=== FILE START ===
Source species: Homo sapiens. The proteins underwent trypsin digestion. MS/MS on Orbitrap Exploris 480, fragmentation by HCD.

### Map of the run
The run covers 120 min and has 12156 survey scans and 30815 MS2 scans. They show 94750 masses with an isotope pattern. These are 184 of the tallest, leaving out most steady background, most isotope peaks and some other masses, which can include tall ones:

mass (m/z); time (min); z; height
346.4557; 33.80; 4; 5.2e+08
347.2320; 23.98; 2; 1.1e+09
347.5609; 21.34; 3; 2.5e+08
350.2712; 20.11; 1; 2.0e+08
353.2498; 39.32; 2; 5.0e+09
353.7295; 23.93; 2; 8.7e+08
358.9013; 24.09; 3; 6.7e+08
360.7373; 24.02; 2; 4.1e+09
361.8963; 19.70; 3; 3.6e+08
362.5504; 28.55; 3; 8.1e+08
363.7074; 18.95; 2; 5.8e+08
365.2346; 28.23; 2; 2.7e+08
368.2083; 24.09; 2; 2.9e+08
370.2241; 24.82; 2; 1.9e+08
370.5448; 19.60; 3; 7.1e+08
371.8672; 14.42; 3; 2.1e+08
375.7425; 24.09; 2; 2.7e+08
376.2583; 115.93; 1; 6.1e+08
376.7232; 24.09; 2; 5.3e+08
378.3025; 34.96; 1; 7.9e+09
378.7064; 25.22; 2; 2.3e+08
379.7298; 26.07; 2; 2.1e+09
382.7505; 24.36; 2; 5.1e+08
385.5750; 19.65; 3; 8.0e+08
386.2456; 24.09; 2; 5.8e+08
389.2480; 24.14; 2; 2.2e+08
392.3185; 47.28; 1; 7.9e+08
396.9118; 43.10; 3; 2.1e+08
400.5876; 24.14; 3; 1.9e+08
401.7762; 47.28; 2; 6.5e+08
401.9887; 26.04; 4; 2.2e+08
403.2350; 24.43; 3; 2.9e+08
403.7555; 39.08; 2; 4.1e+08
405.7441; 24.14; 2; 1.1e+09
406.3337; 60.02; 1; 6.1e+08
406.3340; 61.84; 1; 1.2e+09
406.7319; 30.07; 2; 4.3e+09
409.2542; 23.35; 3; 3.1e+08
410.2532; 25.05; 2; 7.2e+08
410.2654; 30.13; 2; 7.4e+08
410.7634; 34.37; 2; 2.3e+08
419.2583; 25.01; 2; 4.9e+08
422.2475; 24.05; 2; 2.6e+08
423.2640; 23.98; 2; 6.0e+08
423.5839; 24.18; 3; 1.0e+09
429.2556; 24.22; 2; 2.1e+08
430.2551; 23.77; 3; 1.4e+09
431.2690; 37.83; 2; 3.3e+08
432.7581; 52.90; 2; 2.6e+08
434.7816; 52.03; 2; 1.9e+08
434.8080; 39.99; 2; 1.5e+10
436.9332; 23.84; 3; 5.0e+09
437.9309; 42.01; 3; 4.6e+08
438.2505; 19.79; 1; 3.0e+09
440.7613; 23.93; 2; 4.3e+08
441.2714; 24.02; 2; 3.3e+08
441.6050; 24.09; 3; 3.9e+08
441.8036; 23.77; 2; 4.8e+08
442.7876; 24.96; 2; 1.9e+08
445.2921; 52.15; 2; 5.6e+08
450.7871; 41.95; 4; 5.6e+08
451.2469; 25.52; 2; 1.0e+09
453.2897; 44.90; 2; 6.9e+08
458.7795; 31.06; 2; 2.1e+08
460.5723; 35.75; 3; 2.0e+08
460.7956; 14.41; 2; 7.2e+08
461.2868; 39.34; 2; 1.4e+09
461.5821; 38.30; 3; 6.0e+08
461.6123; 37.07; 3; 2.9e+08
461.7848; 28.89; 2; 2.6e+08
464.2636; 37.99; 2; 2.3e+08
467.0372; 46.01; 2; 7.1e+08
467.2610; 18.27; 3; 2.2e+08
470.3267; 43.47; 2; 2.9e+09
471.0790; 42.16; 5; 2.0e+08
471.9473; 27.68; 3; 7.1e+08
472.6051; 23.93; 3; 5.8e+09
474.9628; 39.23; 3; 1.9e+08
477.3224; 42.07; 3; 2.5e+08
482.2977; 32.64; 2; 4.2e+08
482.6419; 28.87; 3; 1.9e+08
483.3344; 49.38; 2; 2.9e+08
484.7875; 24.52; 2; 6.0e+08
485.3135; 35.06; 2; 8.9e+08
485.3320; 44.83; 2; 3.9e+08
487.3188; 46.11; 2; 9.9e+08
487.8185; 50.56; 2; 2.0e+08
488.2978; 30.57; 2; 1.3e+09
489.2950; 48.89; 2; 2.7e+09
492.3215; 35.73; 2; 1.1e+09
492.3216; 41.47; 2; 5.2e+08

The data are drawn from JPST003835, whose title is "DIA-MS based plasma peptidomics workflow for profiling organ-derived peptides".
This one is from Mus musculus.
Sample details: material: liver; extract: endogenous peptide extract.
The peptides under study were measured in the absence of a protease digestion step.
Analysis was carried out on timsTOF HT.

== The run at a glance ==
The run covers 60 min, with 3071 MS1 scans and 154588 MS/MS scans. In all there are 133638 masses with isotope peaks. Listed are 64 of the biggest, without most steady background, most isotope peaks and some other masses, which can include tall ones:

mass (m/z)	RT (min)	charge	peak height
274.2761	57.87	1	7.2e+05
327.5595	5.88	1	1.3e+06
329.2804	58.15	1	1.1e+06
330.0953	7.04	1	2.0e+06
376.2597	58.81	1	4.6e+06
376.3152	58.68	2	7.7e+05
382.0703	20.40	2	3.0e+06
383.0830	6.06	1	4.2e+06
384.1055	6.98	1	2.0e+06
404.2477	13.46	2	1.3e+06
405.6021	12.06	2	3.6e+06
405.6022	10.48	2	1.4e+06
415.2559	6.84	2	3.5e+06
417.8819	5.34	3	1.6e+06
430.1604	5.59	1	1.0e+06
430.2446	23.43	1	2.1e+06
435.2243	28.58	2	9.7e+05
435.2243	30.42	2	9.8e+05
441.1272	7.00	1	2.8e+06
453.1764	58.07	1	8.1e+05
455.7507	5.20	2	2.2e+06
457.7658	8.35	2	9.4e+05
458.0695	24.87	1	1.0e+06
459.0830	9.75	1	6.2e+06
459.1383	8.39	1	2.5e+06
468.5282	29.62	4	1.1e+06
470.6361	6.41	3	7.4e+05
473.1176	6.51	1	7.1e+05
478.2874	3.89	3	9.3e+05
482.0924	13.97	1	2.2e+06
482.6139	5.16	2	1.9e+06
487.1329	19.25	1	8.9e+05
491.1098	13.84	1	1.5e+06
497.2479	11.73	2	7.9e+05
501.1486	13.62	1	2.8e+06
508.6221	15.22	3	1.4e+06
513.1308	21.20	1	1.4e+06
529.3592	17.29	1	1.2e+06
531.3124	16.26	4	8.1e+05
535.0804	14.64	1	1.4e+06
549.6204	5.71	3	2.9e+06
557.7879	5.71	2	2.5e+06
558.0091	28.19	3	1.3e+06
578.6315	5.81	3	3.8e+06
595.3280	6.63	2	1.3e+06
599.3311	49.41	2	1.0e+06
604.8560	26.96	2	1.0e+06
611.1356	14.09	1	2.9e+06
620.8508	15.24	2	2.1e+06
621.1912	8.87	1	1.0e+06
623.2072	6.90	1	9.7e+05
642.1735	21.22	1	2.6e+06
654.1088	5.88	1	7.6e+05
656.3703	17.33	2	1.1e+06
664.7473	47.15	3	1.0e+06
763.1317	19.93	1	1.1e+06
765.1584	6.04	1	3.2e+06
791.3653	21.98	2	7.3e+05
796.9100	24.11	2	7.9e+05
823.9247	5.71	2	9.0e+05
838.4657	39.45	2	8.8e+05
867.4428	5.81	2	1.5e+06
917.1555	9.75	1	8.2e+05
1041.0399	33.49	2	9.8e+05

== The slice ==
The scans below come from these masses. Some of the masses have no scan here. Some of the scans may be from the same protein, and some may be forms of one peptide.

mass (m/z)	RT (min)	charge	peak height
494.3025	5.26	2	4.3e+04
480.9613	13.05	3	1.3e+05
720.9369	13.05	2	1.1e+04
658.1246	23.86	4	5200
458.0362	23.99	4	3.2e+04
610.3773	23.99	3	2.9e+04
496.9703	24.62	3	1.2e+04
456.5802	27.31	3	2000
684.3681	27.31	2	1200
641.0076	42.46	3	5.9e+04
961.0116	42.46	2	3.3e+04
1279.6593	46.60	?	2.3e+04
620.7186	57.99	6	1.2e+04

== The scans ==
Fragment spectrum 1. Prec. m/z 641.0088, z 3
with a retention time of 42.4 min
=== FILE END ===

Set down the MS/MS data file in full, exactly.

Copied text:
Source species: Homo sapiens. The proteins underwent trypsin digestion. MS/MS on Orbitrap Exploris 480, fragmentation by HCD.

### Map of the run
The run covers 120 min and has 12156 survey scans and 30815 MS2 scans. They show 94750 masses with an isotope pattern. These are 184 of the tallest, leaving out most steady background, most isotope peaks and some other masses, which can include tall ones:

mass (m/z); time (min); z; height
346.4557; 33.80; 4; 5.2e+08
347.2320; 23.98; 2; 1.1e+09
347.5609; 21.34; 3; 2.5e+08
350.2712; 20.11; 1; 2.0e+08
353.2498; 39.32; 2; 5.0e+09
353.7295; 23.93; 2; 8.7e+08
358.9013; 24.09; 3; 6.7e+08
360.7373; 24.02; 2; 4.1e+09
361.8963; 19.70; 3; 3.6e+08
362.5504; 28.55; 3; 8.1e+08
363.7074; 18.95; 2; 5.8e+08
365.2346; 28.23; 2; 2.7e+08
368.2083; 24.09; 2; 2.9e+08
370.2241; 24.82; 2; 1.9e+08
370.5448; 19.60; 3; 7.1e+08
371.8672; 14.42; 3; 2.1e+08
375.7425; 24.09; 2; 2.7e+08
376.2583; 115.93; 1; 6.1e+08
376.7232; 24.09; 2; 5.3e+08
378.3025; 34.96; 1; 7.9e+09
378.7064; 25.22; 2; 2.3e+08
379.7298; 26.07; 2; 2.1e+09
382.7505; 24.36; 2; 5.1e+08
385.5750; 19.65; 3; 8.0e+08
386.2456; 24.09; 2; 5.8e+08
389.2480; 24.14; 2; 2.2e+08
392.3185; 47.28; 1; 7.9e+08
396.9118; 43.10; 3; 2.1e+08
400.5876; 24.14; 3; 1.9e+08
401.7762; 47.28; 2; 6.5e+08
401.9887; 26.04; 4; 2.2e+08
403.2350; 24.43; 3; 2.9e+08
403.7555; 39.08; 2; 4.1e+08
405.7441; 24.14; 2; 1.1e+09
406.3337; 60.02; 1; 6.1e+08
406.3340; 61.84; 1; 1.2e+09
406.7319; 30.07; 2; 4.3e+09
409.2542; 23.35; 3; 3.1e+08
410.2532; 25.05; 2; 7.2e+08
410.2654; 30.13; 2; 7.4e+08
410.7634; 34.37; 2; 2.3e+08
419.2583; 25.01; 2; 4.9e+08
422.2475; 24.05; 2; 2.6e+08
423.2640; 23.98; 2; 6.0e+08
423.5839; 24.18; 3; 1.0e+09
429.2556; 24.22; 2; 2.1e+08
430.2551; 23.77; 3; 1.4e+09
431.2690; 37.83; 2; 3.3e+08
432.7581; 52.90; 2; 2.6e+08
434.7816; 52.03; 2; 1.9e+08
434.8080; 39.99; 2; 1.5e+10
436.9332; 23.84; 3; 5.0e+09
437.9309; 42.01; 3; 4.6e+08
438.2505; 19.79; 1; 3.0e+09
440.7613; 23.93; 2; 4.3e+08
441.2714; 24.02; 2; 3.3e+08
441.6050; 24.09; 3; 3.9e+08
441.8036; 23.77; 2; 4.8e+08
442.7876; 24.96; 2; 1.9e+08
445.2921; 52.15; 2; 5.6e+08
450.7871; 41.95; 4; 5.6e+08
451.2469; 25.52; 2; 1.0e+09
453.2897; 44.90; 2; 6.9e+08
458.7795; 31.06; 2; 2.1e+08
460.5723; 35.75; 3; 2.0e+08
460.7956; 14.41; 2; 7.2e+08
461.2868; 39.34; 2; 1.4e+09
461.5821; 38.30; 3; 6.0e+08
461.6123; 37.07; 3; 2.9e+08
461.7848; 28.89; 2; 2.6e+08
464.2636; 37.99; 2; 2.3e+08
467.0372; 46.01; 2; 7.1e+08
467.2610; 18.27; 3; 2.2e+08
470.3267; 43.47; 2; 2.9e+09
471.0790; 42.16; 5; 2.0e+08
471.9473; 27.68; 3; 7.1e+08
472.6051; 23.93; 3; 5.8e+09
474.9628; 39.23; 3; 1.9e+08
477.3224; 42.07; 3; 2.5e+08
482.2977; 32.64; 2; 4.2e+08
482.6419; 28.87; 3; 1.9e+08
483.3344; 49.38; 2; 2.9e+08
484.7875; 24.52; 2; 6.0e+08
485.3135; 35.06; 2; 8.9e+08
485.3320; 44.83; 2; 3.9e+08
487.3188; 46.11; 2; 9.9e+08
487.8185; 50.56; 2; 2.0e+08
488.2978; 30.57; 2; 1.3e+09
489.2950; 48.89; 2; 2.7e+09
492.3215; 35.73; 2; 1.1e+09
492.3216; 41.47; 2; 5.2e+08

The data are drawn from JPST003835, whose title is "DIA-MS based plasma peptidomics workflow for profiling organ-derived peptides".
This one is from Mus musculus.
Sample details: material: liver; extract: endogenous peptide extract.
The peptides under study were measured in the absence of a protease digestion step.
Analysis was carried out on timsTOF HT.

== The run at a glance ==
The run covers 60 min, with 3071 MS1 scans and 154588 MS/MS scans. In all there are 133638 masses with isotope peaks. Listed are 64 of the biggest, without most steady background, most isotope peaks and some other masses, which can include tall ones:

mass (m/z)	RT (min)	charge	peak height
274.2761	57.87	1	7.2e+05
327.5595	5.88	1	1.3e+06
329.2804	58.15	1	1.1e+06
330.0953	7.04	1	2.0e+06
376.2597	58.81	1	4.6e+06
376.3152	58.68	2	7.7e+05
382.0703	20.40	2	3.0e+06
383.0830	6.06	1	4.2e+06
384.1055	6.98	1	2.0e+06
404.2477	13.46	2	1.3e+06
405.6021	12.06	2	3.6e+06
405.6022	10.48	2	1.4e+06
415.2559	6.84	2	3.5e+06
417.8819	5.34	3	1.6e+06
430.1604	5.59	1	1.0e+06
430.2446	23.43	1	2.1e+06
435.2243	28.58	2	9.7e+05
435.2243	30.42	2	9.8e+05
441.1272	7.00	1	2.8e+06
453.1764	58.07	1	8.1e+05
455.7507	5.20	2	2.2e+06
457.7658	8.35	2	9.4e+05
458.0695	24.87	1	1.0e+06
459.0830	9.75	1	6.2e+06
459.1383	8.39	1	2.5e+06
468.5282	29.62	4	1.1e+06
470.6361	6.41	3	7.4e+05
473.1176	6.51	1	7.1e+05
478.2874	3.89	3	9.3e+05
482.0924	13.97	1	2.2e+06
482.6139	5.16	2	1.9e+06
487.1329	19.25	1	8.9e+05
491.1098	13.84	1	1.5e+06
497.2479	11.73	2	7.9e+05
501.1486	13.62	1	2.8e+06
508.6221	15.22	3	1.4e+06
513.1308	21.20	1	1.4e+06
529.3592	17.29	1	1.2e+06
531.3124	16.26	4	8.1e+05
535.0804	14.64	1	1.4e+06
549.6204	5.71	3	2.9e+06
557.7879	5.71	2	2.5e+06
558.0091	28.19	3	1.3e+06
578.6315	5.81	3	3.8e+06
595.3280	6.63	2	1.3e+06
599.3311	49.41	2	1.0e+06
604.8560	26.96	2	1.0e+06
611.1356	14.09	1	2.9e+06
620.8508	15.24	2	2.1e+06
621.1912	8.87	1	1.0e+06
623.2072	6.90	1	9.7e+05
642.1735	21.22	1	2.6e+06
654.1088	5.88	1	7.6e+05
656.3703	17.33	2	1.1e+06
664.7473	47.15	3	1.0e+06
763.1317	19.93	1	1.1e+06
765.1584	6.04	1	3.2e+06
791.3653	21.98	2	7.3e+05
796.9100	24.11	2	7.9e+05
823.9247	5.71	2	9.0e+05
838.4657	39.45	2	8.8e+05
867.4428	5.81	2	1.5e+06
917.1555	9.75	1	8.2e+05
1041.0399	33.49	2	9.8e+05

== The slice ==
The scans below come from these masses. Some of the masses have no scan here. Some of the scans may be from the same protein, and some may be forms of one peptide.

mass (m/z)	RT (min)	charge	peak height
494.3025	5.26	2	4.3e+04
480.9613	13.05	3	1.3e+05
720.9369	13.05	2	1.1e+04
658.1246	23.86	4	5200
458.0362	23.99	4	3.2e+04
610.3773	23.99	3	2.9e+04
496.9703	24.62	3	1.2e+04
456.5802	27.31	3	2000
684.3681	27.31	2	1200
641.0076	42.46	3	5.9e+04
961.0116	42.46	2	3.3e+04
1279.6593	46.60	?	2.3e+04
620.7186	57.99	6	1.2e+04

== The scans ==
Fragment spectrum 1. Prec. m/z 641.0088, z 3
with a retention time of 42.4 min